Sometimes, this is what happens when two writers e-mail each other:
An ongoing conversation behind closed doors, equal parts experience, opinion, critique, and outright rambling, THE BASEMENT TAPES are an attempt to present somewhat serious discussion about the somewhat serious business of comicbooks between two writers waist-deep in the perplexing and ever-evolving morass of their own careers.
EISNER/MILLER, a massive, rollicking, and seemingly all-encompassing book collecting a series of ongoing conversations between Will Eisner and Frank Miller was published last week. Going where HITCHCOCK/TRUFFAUT and CONVERSATIONS WITH WILDER had gone prior, the book adopted a fascinating model of back-and-forth conversation between two iconoclast creators from two very different eras... talking shop. Eisner's passion for this kind of thing was evident from his previous SHOP TALK collection, but it's between the covers of a work like EISNER/MILLER that a new kind of bar is raised.
FRACTION: I'm a little hesitant to do a TAPES on the finally-fucking-published EISNER/MILLER book from Dark Horse-- 300 some pages of freewheeling and candid conversations between, uh, comic's Orson Welles and Martin Scorcese in the sprit of HITCHCOCK/TRUFFAUT and... well, it's a familiar format to say the least and it's being done by these two giants of the industry and the art-form. Well. Between its covers they span everything from the minutiae of zipatone technique to the big, broad, What Does It All Mean issues. I tore through it in a long night and next day plane flight.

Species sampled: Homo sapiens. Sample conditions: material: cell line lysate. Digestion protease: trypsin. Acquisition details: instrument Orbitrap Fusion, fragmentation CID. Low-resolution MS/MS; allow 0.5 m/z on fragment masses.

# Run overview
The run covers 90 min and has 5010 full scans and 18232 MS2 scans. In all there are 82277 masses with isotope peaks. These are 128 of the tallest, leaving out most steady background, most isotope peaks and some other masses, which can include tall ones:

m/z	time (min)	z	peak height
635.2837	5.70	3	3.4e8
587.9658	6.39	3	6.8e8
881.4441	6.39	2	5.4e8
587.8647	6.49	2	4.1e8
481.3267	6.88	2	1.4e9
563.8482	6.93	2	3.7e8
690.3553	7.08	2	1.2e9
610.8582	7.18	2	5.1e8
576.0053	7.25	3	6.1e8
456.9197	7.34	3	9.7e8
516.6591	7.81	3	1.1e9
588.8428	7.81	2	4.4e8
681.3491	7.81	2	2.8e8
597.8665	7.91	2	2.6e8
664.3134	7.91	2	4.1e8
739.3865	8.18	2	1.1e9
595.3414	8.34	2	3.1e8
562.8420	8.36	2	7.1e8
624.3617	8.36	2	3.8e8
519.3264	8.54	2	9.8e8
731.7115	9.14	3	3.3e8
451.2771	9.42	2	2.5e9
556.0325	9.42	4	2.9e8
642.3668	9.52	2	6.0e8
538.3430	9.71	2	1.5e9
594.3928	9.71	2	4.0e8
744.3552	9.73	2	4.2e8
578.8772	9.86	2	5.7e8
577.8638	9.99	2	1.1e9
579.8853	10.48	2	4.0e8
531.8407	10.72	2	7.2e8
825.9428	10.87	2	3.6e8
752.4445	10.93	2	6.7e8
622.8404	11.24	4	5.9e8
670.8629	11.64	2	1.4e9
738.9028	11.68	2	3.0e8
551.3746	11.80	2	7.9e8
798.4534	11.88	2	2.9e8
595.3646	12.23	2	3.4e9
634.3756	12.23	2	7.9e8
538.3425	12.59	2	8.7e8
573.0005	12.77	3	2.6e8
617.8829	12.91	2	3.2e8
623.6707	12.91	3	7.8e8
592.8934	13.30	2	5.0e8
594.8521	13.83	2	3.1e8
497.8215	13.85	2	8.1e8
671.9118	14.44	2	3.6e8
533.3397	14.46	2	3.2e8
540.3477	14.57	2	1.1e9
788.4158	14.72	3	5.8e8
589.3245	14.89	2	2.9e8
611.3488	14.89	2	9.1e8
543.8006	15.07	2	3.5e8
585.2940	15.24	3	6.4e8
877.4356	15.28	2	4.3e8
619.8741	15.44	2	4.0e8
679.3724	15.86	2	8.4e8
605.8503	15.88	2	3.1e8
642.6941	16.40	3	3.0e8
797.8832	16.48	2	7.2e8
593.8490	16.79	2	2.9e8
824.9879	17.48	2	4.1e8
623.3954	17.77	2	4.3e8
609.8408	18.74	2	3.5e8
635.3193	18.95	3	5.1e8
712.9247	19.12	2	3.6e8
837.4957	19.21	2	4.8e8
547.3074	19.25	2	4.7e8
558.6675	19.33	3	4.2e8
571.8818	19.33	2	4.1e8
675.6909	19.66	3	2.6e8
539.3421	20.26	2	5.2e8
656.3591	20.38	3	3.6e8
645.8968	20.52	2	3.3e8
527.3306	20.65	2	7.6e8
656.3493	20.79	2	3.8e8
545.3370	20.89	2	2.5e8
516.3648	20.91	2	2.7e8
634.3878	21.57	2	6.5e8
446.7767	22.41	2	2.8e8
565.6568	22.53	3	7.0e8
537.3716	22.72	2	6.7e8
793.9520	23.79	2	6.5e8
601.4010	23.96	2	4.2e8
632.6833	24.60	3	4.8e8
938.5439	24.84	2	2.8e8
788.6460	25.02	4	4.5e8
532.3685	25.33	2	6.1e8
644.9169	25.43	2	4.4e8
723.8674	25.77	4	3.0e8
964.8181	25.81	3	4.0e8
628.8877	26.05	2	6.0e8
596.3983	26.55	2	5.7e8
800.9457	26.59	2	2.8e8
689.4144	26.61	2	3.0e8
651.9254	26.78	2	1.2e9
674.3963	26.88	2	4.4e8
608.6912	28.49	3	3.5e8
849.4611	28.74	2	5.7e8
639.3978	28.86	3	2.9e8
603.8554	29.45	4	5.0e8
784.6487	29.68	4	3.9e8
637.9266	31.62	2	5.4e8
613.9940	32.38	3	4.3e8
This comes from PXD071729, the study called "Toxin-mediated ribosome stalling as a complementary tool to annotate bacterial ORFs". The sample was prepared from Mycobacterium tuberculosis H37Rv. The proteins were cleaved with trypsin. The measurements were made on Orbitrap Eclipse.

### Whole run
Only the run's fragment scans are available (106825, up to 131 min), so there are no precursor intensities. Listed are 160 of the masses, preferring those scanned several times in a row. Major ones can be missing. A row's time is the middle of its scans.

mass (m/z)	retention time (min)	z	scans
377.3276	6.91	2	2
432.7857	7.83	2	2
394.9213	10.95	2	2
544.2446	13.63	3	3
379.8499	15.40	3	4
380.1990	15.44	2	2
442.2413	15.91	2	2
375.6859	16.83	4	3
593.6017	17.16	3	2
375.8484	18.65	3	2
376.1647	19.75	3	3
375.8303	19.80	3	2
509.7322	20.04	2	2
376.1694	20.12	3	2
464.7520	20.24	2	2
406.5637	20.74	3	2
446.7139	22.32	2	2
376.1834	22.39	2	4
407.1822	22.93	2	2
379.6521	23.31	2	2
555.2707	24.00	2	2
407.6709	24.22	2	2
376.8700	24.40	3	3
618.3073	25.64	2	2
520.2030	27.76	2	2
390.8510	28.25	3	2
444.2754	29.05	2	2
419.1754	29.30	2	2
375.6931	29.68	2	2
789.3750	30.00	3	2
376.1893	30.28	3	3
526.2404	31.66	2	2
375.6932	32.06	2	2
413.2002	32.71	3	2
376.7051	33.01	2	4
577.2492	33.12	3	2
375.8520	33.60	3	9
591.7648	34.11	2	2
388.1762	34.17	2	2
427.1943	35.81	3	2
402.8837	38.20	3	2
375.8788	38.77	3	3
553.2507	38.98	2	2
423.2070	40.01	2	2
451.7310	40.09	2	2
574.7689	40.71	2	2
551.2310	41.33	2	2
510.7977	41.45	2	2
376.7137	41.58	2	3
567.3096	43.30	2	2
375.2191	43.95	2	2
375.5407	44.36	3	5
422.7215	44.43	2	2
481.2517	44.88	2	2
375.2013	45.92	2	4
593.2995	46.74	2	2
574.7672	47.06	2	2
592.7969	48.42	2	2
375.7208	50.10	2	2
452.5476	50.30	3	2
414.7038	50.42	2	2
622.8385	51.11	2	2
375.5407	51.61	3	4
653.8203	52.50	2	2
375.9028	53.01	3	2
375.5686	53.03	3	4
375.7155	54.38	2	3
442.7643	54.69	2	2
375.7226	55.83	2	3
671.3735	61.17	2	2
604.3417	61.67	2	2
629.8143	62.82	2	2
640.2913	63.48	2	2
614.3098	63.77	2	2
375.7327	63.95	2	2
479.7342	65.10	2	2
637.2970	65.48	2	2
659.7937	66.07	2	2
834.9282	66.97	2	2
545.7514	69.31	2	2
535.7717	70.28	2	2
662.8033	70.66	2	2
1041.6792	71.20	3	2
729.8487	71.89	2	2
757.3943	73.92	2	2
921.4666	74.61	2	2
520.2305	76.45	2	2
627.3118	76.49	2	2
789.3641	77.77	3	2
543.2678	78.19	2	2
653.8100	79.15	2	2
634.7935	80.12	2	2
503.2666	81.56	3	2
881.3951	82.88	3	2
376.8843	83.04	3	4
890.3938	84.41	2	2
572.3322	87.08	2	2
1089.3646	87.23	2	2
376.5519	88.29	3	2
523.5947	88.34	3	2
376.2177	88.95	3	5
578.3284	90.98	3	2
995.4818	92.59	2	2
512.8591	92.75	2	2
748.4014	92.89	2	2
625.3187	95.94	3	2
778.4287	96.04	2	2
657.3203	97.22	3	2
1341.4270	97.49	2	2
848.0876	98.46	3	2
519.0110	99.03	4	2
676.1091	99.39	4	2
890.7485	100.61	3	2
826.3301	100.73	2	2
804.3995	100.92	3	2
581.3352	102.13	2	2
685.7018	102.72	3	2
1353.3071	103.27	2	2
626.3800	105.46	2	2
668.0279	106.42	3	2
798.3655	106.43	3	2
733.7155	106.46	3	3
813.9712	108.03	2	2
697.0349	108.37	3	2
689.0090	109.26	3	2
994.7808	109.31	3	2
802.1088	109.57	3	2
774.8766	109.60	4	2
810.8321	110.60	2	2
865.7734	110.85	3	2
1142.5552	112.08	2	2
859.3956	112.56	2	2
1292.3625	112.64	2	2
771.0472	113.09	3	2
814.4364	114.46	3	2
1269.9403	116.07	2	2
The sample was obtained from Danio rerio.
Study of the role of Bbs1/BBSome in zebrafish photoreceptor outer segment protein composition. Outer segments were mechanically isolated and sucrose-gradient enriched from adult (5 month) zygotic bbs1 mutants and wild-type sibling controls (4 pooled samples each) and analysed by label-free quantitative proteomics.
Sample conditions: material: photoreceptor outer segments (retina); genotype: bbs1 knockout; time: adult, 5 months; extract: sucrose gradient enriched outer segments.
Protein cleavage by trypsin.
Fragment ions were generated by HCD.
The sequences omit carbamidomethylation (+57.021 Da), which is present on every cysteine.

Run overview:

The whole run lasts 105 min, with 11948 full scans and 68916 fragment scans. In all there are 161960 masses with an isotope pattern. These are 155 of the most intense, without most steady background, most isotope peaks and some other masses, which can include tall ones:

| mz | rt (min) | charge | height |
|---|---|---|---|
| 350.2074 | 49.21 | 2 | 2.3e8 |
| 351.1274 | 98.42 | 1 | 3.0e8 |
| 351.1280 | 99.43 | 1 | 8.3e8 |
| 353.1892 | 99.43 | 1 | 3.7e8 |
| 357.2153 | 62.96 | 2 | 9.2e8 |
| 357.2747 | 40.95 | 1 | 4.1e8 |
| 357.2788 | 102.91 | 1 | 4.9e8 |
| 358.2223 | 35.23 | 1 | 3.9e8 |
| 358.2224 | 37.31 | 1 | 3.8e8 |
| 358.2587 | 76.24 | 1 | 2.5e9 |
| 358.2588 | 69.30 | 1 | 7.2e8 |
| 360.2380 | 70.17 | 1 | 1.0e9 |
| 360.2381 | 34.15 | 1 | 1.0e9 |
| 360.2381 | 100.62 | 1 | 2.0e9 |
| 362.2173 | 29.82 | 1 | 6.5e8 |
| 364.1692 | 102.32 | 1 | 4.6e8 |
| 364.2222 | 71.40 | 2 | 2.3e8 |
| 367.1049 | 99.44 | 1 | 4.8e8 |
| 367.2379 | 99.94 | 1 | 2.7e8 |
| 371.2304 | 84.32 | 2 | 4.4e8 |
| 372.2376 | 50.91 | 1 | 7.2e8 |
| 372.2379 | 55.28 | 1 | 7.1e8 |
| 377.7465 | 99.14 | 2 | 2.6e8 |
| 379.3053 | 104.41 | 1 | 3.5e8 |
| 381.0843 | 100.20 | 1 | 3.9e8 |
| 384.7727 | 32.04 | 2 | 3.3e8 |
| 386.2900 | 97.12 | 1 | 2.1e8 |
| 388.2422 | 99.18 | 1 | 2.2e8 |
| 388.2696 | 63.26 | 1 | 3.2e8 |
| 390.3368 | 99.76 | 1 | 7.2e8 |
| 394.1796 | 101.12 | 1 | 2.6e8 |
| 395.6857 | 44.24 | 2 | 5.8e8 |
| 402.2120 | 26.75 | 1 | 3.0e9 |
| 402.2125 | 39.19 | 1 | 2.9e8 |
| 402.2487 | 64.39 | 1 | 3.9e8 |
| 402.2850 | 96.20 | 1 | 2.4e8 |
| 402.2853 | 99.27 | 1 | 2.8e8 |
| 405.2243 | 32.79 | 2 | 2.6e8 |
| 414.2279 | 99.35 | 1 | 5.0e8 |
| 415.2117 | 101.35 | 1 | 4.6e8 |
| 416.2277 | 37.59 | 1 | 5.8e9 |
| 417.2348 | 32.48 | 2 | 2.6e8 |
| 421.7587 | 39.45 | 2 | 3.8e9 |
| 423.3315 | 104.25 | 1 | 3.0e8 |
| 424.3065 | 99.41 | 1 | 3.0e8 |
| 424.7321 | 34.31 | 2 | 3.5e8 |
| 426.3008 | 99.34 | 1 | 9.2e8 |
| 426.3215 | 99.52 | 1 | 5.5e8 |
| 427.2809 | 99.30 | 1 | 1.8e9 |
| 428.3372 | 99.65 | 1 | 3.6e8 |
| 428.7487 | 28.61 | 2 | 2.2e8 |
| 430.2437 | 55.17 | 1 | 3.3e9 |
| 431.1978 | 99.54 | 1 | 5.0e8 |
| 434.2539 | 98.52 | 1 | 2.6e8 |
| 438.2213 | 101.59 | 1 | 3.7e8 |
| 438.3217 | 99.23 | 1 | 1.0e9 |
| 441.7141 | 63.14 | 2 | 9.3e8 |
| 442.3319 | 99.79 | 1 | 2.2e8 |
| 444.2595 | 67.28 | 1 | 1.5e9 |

So, then, without getting too terribly meta about the whole thing, what'd you think?
CASEY: Well, there's certainly no question of its poignancy, now that Eisner is no longer with us. I read most of it the day it came out and while nothing particularly stuck with me like some pseudo-Oprah lightbulb moment, I definitely got a charge reading their conversations. Especially these two. There certainly wouldn't have been a Frank Miller as we know him without Will Eisner...
I think, in the end, the book is more personality-driven than it is essential reading for the art form. Eisner already gave us one of those with COMICS & SEQUENTIAL ART. This was more a peek behind the curtain... a BASEMENT TAPES on a level we'll certainly never achieve in this industry. Well, you might...
You take away anything profound from the reading experience...?
FRACTION: That there's never a "right" answer? That, I dunno, two guys such as these can bat ideas and topics around like cats wrestling with a ball of yarn and never exactly arrive at a definitive end... there was a kind of joy in being able to just eavesdrop, in a way, and watch them wrestle for the sake of wrestling.
The old school dirt was, of course, a hoot. Miller talking about Neal Adams in the '70s was pretty great, too. And being able to see how these guys look at pages, panels, and images as active creators was fascinating.